I went through three main variations of the composition and potential page spread.

The first was the simplest; contrast the skeleton with the patterned, colourful rat.
This colourful rat holds relevance and information regarding the species as well as just looking rather pretty. The palette I chose was chosen specifically to communicate it’s habitat and living conditions.

“A new species of giant rat has been discovered deep in the jungle of Papua New Guinea. The rat, which has no fear of humans, measures 82cm long, placing it among the largest species of rat known anywhere in the world.
The creature, which has not yet been formally described, was discovered by an expedition team filming the BBC programme Lost Land of the Volcano. It is one of a number of exotic animals found by the expedition team.
Like the other exotic species, the rat is believed to live within the Mount Bosavi crater, and nowhere else.

BBC News

In an attempt to show its secluded existence, deep within forests and greenery, I chose the greens and blues. The leafy patterning on it’s fur was also a way to reflect this habitat, giving a bit more meaning to it’s appearance instead of using decoration for decoration’s sake.

Bosavi Wooly Rat
Frog Skeleton

The second variation involved some fleshing out of the skeletal version of the rat.

I was struggling to see what was missing with the first image, then I remembered the mentioning of a frog skeleton that I fleshed out with block colour before and how it was regarded as a successful image by peers and tutors (left thumbnail). I decided to try this technique with the skeletal rat to see which direction it could take it in. Fortunately; I felt it worked!

It still needs a bit more tweaking and perhaps one or two different re-dos of the image, but as a starting point and something to bounce off of to develop more page spreads, it was definitely going in the right direction, I feel.

Bosavi Wooly Rat

My third and final variation involved the inclusion of type. I’ve always loved really light, sans serif typefaces, so I naturally defaulted to something of this nature. I really liked the overlapping tail of the previous composition of Wooly Rats, so I used this again to see if it worked in the same way; I definitely prefer having the image interact with the type in this way than having them entirely separate.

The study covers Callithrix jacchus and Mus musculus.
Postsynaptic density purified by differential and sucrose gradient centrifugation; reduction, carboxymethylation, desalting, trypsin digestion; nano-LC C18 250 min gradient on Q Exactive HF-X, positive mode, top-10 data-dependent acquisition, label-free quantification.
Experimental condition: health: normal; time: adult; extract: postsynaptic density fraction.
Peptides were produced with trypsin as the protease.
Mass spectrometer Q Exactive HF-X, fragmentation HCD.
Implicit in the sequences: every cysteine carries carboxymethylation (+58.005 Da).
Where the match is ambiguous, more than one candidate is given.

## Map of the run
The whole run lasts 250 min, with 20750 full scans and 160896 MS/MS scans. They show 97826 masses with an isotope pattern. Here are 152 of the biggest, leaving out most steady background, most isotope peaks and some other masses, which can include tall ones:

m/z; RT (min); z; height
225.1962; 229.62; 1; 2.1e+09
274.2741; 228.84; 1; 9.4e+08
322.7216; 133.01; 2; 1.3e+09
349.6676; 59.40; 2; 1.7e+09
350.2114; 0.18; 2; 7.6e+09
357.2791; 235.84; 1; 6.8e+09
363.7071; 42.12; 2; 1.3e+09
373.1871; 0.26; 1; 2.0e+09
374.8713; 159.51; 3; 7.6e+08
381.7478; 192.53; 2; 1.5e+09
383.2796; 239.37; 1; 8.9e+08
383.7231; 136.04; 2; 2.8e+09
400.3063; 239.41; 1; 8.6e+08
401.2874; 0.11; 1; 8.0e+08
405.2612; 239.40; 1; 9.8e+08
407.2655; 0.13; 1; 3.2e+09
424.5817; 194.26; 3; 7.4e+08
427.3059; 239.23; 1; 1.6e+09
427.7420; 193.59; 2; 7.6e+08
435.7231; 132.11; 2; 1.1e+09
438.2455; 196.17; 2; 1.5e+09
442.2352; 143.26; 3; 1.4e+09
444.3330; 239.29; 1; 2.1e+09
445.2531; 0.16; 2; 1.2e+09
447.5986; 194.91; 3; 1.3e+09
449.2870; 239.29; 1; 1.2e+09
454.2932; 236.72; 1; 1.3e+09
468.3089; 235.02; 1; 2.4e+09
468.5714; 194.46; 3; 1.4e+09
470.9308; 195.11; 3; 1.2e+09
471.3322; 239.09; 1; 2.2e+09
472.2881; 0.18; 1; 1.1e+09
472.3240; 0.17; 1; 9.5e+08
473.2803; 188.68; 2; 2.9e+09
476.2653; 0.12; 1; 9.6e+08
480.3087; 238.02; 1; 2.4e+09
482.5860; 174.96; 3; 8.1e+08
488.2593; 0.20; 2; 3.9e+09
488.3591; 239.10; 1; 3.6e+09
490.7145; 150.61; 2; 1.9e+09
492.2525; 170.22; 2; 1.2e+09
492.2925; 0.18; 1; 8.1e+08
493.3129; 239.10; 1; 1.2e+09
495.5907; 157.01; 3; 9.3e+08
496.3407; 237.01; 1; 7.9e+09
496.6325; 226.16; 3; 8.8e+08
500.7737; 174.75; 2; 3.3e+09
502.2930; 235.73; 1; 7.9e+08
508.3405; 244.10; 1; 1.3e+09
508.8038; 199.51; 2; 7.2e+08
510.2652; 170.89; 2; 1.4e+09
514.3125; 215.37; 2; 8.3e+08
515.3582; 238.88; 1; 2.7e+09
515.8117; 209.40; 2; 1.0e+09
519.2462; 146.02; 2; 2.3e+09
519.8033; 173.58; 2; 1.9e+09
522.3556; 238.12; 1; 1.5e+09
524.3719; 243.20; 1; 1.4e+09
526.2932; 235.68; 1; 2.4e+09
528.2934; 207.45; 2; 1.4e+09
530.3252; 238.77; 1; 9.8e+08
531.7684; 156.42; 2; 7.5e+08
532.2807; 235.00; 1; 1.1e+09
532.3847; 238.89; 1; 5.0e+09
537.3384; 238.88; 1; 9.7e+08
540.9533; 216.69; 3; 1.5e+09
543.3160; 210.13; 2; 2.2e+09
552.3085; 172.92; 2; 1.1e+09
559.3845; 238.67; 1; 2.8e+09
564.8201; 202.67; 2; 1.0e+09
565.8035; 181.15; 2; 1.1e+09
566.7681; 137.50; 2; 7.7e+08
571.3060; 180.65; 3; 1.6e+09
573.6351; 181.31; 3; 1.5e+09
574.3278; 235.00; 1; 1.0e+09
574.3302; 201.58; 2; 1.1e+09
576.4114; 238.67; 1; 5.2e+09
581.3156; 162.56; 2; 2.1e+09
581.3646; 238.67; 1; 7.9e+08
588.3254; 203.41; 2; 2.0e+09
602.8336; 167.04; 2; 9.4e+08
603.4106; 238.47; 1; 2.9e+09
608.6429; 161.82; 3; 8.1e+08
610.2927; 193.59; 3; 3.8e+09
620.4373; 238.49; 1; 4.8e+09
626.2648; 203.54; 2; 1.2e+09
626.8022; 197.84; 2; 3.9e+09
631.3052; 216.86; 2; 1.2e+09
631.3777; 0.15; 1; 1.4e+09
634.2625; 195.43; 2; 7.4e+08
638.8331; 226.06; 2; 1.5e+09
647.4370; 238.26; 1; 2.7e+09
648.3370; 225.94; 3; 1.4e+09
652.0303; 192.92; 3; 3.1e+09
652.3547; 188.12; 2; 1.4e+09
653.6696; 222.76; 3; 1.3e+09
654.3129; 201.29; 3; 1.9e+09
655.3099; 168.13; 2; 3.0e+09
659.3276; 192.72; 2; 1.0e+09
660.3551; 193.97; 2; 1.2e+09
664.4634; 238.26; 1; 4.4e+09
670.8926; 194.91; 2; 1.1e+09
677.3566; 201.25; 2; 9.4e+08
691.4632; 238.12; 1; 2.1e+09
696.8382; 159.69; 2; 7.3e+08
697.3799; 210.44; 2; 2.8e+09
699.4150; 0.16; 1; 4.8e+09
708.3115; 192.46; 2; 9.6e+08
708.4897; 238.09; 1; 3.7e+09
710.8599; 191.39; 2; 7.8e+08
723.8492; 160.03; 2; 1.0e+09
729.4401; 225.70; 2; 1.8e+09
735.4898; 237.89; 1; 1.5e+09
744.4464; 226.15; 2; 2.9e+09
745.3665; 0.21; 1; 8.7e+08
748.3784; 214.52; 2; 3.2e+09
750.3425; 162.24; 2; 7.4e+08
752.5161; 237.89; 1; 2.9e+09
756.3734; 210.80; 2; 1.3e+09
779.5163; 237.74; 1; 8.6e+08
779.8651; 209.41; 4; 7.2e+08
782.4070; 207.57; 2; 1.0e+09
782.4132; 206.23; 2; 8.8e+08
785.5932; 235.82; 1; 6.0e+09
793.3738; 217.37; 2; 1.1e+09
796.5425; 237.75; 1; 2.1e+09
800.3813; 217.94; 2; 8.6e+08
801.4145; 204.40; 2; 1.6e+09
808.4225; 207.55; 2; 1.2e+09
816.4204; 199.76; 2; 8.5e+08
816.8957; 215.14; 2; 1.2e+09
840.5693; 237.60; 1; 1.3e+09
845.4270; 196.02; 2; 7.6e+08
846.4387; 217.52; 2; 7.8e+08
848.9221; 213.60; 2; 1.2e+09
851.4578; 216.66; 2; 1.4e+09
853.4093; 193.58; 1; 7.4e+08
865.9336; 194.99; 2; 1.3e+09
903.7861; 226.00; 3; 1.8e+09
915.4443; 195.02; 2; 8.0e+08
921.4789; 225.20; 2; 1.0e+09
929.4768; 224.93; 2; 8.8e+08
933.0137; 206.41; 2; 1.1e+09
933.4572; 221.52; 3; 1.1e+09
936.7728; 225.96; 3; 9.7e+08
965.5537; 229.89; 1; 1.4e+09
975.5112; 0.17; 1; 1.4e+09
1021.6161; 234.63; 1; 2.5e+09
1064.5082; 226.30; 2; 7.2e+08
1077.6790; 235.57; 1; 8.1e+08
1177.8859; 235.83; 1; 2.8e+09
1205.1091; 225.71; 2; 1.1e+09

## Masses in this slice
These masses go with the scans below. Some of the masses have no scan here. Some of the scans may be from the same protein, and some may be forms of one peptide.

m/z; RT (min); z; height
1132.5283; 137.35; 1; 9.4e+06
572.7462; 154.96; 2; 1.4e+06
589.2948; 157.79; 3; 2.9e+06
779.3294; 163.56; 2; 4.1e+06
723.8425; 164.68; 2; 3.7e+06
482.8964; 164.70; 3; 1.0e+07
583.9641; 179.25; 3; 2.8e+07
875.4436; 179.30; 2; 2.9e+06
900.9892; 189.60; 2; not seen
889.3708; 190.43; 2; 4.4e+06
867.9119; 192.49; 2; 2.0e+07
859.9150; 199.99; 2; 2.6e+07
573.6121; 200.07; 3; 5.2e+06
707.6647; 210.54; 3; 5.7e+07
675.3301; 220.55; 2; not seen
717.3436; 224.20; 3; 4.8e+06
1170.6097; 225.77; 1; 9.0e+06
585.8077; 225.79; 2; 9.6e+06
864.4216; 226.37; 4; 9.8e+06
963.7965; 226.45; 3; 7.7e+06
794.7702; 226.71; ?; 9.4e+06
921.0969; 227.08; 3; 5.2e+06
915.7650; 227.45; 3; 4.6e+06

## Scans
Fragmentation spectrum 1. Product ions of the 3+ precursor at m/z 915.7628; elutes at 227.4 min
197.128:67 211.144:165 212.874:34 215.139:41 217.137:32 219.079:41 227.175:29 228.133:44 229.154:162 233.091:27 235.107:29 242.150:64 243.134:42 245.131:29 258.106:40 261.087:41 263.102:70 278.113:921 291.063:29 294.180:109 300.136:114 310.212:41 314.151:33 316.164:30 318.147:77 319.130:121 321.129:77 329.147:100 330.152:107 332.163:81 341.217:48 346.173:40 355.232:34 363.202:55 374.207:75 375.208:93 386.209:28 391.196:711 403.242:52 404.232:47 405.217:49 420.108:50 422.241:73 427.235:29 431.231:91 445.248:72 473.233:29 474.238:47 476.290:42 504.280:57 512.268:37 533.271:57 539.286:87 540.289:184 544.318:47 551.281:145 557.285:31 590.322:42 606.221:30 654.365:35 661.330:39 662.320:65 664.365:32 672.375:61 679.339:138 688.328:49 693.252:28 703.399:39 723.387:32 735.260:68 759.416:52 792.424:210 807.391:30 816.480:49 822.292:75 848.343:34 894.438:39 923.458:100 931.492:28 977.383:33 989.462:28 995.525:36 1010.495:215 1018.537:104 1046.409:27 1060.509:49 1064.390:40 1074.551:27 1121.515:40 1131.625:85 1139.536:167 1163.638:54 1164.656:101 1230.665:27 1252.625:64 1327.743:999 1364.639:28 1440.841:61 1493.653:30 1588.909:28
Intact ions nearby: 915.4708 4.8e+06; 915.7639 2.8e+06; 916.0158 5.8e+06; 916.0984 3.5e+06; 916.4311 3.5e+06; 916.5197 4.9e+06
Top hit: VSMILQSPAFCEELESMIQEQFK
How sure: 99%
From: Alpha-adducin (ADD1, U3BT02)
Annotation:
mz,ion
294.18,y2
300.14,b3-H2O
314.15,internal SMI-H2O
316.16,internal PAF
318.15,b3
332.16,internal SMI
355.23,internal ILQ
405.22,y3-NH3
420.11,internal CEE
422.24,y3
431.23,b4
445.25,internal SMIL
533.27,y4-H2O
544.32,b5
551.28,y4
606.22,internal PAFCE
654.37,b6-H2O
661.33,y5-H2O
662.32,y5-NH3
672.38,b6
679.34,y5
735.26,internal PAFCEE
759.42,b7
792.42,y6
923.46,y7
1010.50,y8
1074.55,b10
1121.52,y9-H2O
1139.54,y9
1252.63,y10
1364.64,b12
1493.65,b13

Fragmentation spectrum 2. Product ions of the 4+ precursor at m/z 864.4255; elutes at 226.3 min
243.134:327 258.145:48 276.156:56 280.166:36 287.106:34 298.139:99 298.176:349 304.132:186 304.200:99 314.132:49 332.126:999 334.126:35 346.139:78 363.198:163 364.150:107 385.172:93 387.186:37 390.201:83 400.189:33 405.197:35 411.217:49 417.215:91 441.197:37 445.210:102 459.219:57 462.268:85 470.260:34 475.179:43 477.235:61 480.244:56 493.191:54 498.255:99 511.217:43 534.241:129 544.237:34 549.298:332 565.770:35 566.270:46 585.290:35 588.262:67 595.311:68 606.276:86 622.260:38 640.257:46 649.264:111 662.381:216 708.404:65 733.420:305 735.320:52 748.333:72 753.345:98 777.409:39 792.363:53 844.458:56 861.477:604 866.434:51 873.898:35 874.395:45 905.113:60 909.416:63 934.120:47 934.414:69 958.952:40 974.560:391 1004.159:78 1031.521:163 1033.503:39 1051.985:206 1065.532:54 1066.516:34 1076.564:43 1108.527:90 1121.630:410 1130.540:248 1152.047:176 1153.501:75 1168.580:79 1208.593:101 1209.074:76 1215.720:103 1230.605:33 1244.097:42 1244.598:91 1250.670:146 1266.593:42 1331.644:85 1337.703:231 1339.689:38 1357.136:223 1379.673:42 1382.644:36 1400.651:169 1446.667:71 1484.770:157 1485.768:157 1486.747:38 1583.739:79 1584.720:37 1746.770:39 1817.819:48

As a mock-up page spread, I’m very happy with it. I think this aesthetic works well, it takes scientific illustration into a different direction, something I’ve really wanted to do.

Bosavi Wooly Rat

This is, of course, just a starting point to give me an idea of what the spreads could look like. I still have a lot to consider and play around with, some of which are:

  • The type: Play with hand drawn type and other typefaces, which style would best fit with the image? Shall I follow a traditional route to reflect the scientific illustration elements or should I juxtapose this traditional nature with something clean and modern?
  • How will this translate into a book format: I’ve done a small mockup book spread of this layout and the fold might interfere with the type and composition. Could I play around with the basic format of a book? Does the gutter have to be vertical? Can it be horizontal?
  • Information communication: What information is necessary to communicate to the audience my intentions with the images and get them to consider my way of thinking about these animals? Does this need to be communicated with words or can I used visual triggers?
  • Paper stock: I’ve previously experimented with tracing and acetate, the transparent nature could be used somehow, it would be a shame to ignore potential good ideas spawning from such transparencies.

So, I have my plan for what to do next, I have something solid to bounce off of and my criteria for the visuals still stands. Let’s see where it goes!